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Unhappy Truckers Looking To Escalate Action With Strike Vote Today

Over 1 200 non-unionized container truckers began their campaign this week, after months of having their concerns ignored by Port Metro Vancouver.

- Hundreds of truckers gather for a strike at pullout near Highway 91 in Delta to protest what they say are long wait times at Port Metro Vancouver.

SURREY – Unhappy truckers who feel they are being short-changed by the ports are looking to shutdown work with an escalated action that could see them go on strike if the scheduled vote for a complete shutdown by both union and non-union truckers passes today (Saturday).

Earlier in the week, Unifor has announced a strike vote for Saturday over the same issues non-union drivers are unhappy with. The announcement for the vote came on Monday, the same day that non-union truckers started a service withdrawl.

Speaking to a packed house in New Westminster, union director Gavin McGarrigle says if the protest goes ahead, the consequences could be enormous.

“If matters are unresolved and our members are forced into job action, we believe the end result will be a complete shutdown of the ports in Vancouver,” McGarrigle said.

“We’ve seen this story before, too many times. Truckers shut down the Vancouver ports in 1999 and 2005 because government and the ports wouldn’t listen,” said Paul Johal, President of Unifor-Vancouver Container Truckers’ Association (VCTA). “Container truckers are tired of lip-service and demand real changes and real solutions.”

North Surrey MP Jasbir Sandhu has come forward and thrown his support behind the United Truckers’ Association.

Over 1 200 non-unionized container truckers began their campaign this week, after months of having their concerns ignored by Port Metro Vancouver.

At the top of their priorities is excessively long wait times, where drivers are stalled in line for hours each day to pick up and drop off deliveries, all without being paid for their time. The long wait times also significantly impact local, regional and national trade.

“I have previously spoken in Parliament on behalf of the United Truckers’ Association, as well as written a letter to the Minister of Transportation, in an attempt to convince the government, and consequently Port Metro Vancouver, to pay attention to these very important concerns”, Sandhu said.

On October 29, 2013 Sandhu described the plight of the BC Truckers in the House of Commons: “Port Metro Vancouver is a major port that helps facilitate trade. In the last week, I have seen the trucking industry having major issues at the port. […] Truckers provide a vital role in the movement of goods throughout this country. However, they are having difficulty in picking up and dropping off their goods from the port, and the wait times are very long.”

As the United Truckers’ Association contemplates future action, Sandhu promises to continue working in Ottawa to get the industry federal attention.

Non-unionized truckers are took out their frustrations on Monday by taking to the road to protesting long line ups, wait times and rates at the Port of Vancouver, and they say it has become very difficult to make a decent living.

The drivers say that any work stoppage would idle half the trucking resources servicing the Port, and the slowdown could cost the economy $100-million a day. The Port says it expects business as usual, despite the withdrawal of services.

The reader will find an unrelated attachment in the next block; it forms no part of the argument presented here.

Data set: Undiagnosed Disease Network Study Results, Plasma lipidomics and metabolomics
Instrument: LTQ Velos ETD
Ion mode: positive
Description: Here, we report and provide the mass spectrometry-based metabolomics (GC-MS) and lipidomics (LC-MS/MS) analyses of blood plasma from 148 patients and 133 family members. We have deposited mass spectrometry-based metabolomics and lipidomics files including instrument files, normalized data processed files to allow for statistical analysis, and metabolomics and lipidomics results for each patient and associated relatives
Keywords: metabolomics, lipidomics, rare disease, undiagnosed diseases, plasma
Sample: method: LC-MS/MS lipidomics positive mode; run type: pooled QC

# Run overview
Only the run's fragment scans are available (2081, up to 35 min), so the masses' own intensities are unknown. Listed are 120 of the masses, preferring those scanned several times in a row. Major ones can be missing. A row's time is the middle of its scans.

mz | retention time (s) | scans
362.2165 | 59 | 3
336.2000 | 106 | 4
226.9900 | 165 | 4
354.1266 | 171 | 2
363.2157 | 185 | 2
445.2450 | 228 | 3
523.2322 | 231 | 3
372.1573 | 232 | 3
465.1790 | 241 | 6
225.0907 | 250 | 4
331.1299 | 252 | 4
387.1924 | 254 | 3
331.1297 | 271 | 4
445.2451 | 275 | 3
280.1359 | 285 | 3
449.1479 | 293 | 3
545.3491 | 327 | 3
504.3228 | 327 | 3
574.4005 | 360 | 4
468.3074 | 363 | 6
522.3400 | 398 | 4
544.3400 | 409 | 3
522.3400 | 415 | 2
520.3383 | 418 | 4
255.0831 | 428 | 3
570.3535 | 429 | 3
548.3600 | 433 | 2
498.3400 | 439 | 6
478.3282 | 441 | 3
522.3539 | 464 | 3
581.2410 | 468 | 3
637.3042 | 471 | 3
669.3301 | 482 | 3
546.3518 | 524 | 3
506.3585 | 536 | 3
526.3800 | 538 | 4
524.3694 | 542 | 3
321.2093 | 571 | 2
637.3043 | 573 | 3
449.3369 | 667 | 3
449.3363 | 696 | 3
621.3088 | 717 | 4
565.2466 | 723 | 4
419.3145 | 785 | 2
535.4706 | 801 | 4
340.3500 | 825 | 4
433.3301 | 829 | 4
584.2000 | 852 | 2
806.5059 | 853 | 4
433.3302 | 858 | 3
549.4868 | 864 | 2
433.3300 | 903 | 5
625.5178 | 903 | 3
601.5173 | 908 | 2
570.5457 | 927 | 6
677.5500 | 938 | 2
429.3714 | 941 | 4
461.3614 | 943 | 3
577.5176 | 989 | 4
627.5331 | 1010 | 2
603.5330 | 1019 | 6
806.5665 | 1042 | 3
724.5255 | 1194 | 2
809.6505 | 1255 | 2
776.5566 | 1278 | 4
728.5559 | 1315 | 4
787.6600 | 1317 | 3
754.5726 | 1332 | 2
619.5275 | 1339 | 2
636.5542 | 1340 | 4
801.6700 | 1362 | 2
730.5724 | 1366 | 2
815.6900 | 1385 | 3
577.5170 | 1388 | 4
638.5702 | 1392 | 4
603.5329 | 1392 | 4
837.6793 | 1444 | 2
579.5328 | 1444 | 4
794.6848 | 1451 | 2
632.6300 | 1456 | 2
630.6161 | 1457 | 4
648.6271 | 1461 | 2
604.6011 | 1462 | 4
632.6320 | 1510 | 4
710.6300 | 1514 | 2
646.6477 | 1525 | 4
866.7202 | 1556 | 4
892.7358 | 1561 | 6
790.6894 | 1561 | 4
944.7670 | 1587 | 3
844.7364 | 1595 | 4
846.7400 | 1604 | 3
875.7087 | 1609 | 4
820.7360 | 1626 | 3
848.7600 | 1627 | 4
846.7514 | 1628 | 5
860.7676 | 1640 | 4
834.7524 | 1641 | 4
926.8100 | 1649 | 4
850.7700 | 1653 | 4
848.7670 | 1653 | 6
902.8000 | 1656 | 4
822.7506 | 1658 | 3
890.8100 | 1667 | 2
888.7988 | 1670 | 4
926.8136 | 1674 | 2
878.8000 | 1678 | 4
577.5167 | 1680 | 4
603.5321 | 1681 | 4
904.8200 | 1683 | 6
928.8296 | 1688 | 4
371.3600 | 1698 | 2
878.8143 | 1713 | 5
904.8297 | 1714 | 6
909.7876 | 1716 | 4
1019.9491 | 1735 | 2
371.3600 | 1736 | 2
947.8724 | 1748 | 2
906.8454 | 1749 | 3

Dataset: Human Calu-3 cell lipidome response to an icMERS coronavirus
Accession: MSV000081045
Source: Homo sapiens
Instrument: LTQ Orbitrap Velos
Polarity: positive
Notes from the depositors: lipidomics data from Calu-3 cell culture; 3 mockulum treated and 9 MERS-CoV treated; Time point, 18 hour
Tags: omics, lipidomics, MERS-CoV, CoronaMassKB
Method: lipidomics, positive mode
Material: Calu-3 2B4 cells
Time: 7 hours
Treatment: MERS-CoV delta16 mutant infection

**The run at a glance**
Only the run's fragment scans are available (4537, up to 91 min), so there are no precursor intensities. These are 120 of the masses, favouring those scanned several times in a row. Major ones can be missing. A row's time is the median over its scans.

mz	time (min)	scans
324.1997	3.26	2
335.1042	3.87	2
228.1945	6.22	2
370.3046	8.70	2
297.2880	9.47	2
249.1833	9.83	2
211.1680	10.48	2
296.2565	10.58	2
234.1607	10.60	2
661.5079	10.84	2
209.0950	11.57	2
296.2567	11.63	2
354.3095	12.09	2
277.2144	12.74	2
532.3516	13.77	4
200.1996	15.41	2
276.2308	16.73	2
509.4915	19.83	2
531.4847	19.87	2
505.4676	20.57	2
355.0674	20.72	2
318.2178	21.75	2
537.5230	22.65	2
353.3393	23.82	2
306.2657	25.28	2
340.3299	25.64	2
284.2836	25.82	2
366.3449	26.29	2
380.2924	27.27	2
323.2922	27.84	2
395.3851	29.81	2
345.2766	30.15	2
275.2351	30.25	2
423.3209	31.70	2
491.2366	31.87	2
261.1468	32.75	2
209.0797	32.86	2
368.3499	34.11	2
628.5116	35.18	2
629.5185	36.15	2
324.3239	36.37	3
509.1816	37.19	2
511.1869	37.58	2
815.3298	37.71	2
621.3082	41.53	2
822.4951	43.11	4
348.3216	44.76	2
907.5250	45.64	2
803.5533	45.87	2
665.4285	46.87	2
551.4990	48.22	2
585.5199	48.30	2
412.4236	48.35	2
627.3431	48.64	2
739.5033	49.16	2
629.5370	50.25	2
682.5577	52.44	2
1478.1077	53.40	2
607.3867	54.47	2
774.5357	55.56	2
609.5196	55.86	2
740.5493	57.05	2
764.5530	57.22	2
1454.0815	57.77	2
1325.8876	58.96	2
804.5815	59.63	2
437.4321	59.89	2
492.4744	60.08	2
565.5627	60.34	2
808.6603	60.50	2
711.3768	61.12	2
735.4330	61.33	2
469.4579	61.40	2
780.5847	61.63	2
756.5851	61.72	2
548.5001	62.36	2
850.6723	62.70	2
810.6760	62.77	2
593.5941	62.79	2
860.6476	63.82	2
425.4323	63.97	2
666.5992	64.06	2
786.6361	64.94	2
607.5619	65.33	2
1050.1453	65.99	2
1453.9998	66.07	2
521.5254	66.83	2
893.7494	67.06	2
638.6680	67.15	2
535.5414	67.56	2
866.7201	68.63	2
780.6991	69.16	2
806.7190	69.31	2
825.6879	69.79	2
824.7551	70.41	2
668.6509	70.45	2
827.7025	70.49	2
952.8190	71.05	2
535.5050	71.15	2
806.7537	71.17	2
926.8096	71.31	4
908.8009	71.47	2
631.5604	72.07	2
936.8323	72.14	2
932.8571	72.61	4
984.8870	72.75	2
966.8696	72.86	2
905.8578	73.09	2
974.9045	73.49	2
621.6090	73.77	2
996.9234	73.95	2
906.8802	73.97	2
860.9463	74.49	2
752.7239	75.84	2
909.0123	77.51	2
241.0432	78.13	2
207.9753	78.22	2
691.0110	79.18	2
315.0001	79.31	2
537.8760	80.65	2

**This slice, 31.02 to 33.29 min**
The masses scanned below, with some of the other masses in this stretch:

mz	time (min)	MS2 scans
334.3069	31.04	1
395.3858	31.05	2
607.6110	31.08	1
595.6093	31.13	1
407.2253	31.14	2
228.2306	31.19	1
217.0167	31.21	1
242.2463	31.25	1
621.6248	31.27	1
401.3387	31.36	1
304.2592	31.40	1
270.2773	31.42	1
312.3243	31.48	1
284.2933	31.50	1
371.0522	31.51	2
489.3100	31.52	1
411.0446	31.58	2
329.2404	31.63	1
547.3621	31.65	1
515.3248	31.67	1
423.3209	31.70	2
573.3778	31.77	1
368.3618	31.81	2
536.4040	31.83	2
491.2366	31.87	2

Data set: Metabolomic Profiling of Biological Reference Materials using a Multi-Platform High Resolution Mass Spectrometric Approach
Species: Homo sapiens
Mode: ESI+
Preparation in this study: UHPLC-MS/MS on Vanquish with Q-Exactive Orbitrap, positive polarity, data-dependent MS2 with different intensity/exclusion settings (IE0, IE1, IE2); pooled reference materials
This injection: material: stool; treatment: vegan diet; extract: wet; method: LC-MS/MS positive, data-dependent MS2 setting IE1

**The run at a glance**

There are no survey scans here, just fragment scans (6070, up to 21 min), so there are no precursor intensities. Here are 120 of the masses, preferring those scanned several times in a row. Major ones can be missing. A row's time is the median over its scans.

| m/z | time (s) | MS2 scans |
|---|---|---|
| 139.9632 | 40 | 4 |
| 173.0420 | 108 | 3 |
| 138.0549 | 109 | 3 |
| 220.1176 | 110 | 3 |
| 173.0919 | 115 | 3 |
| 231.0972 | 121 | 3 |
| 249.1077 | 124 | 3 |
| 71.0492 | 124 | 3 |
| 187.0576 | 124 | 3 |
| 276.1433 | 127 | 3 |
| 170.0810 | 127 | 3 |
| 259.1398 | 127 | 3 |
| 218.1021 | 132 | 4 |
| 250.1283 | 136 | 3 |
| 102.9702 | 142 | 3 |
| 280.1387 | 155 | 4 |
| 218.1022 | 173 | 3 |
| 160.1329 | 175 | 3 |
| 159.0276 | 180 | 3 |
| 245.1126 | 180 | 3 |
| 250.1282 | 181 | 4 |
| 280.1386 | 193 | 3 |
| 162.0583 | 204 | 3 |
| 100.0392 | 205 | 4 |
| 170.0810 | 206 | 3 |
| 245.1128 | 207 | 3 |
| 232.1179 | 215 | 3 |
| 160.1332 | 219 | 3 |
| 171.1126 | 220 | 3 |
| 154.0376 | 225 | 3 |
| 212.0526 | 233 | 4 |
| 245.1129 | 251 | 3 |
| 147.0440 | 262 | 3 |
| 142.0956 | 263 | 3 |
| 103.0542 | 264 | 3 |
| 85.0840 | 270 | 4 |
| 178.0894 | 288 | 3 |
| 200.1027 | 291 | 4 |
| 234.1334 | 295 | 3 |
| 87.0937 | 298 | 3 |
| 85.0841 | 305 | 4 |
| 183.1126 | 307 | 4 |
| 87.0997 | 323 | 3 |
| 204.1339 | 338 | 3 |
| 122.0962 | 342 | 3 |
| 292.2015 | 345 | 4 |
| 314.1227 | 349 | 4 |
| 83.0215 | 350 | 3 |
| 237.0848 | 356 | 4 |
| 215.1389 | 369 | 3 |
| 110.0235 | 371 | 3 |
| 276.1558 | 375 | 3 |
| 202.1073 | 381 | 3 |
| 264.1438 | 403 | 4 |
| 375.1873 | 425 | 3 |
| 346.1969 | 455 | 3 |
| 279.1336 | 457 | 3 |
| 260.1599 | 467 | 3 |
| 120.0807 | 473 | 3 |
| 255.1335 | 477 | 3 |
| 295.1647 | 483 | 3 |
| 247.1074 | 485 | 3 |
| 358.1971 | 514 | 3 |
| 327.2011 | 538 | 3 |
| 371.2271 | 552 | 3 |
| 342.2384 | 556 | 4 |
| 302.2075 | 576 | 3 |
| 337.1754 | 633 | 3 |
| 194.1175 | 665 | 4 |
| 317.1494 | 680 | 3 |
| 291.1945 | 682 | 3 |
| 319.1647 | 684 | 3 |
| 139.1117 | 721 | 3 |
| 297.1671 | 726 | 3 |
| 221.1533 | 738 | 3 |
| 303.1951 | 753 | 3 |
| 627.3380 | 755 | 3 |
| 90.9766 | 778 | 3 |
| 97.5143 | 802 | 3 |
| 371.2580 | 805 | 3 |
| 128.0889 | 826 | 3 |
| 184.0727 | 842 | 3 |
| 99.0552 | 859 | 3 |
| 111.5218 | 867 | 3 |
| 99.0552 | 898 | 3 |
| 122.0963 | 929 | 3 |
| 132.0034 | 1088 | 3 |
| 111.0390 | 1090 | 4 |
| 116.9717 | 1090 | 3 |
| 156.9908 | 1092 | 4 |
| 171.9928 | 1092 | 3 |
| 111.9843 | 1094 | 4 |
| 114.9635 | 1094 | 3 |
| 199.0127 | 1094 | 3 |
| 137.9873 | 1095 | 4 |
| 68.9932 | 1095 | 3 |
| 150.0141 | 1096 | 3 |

The BC Trucking Association, which represents carriers across the province, says the slowdown in container traffic at Metro Vancouver’s terminals could eventually hit consumers in the pocketbook.

CEO Louise Yako says the independent port truckers do have legitimate concerns, but there is an alternative.

“It is an open market, so to the extent that they are not achieving the compensation they need, they have an opportunity to move into other sections of trucking.”

She adds the trucking industry is facing shortages and there are opportunities for United Truckers Association drivers if they’re interested.

“We don’t want to park, we’ve been trying to get somebody to the table to talk to us, we’ve been lobbying everybody. But for whatever reason, they figured the economy had to come to a stop before we could get to the table and start talking,” said Manny Dosange, a spokesperson for the United Truckers Association.

Dosange said long wait lines at the Port are impacting the amount of cargo trucks can bring in and have shifted the cost to truckers. He said workers can no longer afford to operate.

Association members get paid by each load they bring in to the port and with fewer trips, they have been losing money and can’t afford to keep their rigs on the road, he said.

The association has issued four other demands to the port, ranging from setting and enforcing new rates, addressing the licensing system to clarifying rules about equipment on their trucks.

The truckers started their job action in Delta port, which is one of North America’s largest export ports, trading $172 billion in goods annually.

New allegations by the Port Metro Vancouver on Friday said the port is vowing to banish some container truckers it accuses of turning to violence and sabotage to apply more pressure as they threaten a complete shutdown.

“There are now allegations and evidence some protesters are disrupting port operations, including violence, intimidation and sabotage of trucks and property,” the port authority said in an emailed statement to Surrey Leader.

“These individuals will be identified and their licences to access port property will be terminated.”

The UTA has called for a mediator, mirroring what was done in 2005 to end a six-week work stoppage that paralyzed the port. Union reps say rates haven’t been changed since the deal brokered then by mediator Vince Ready but wait times have grown considerably.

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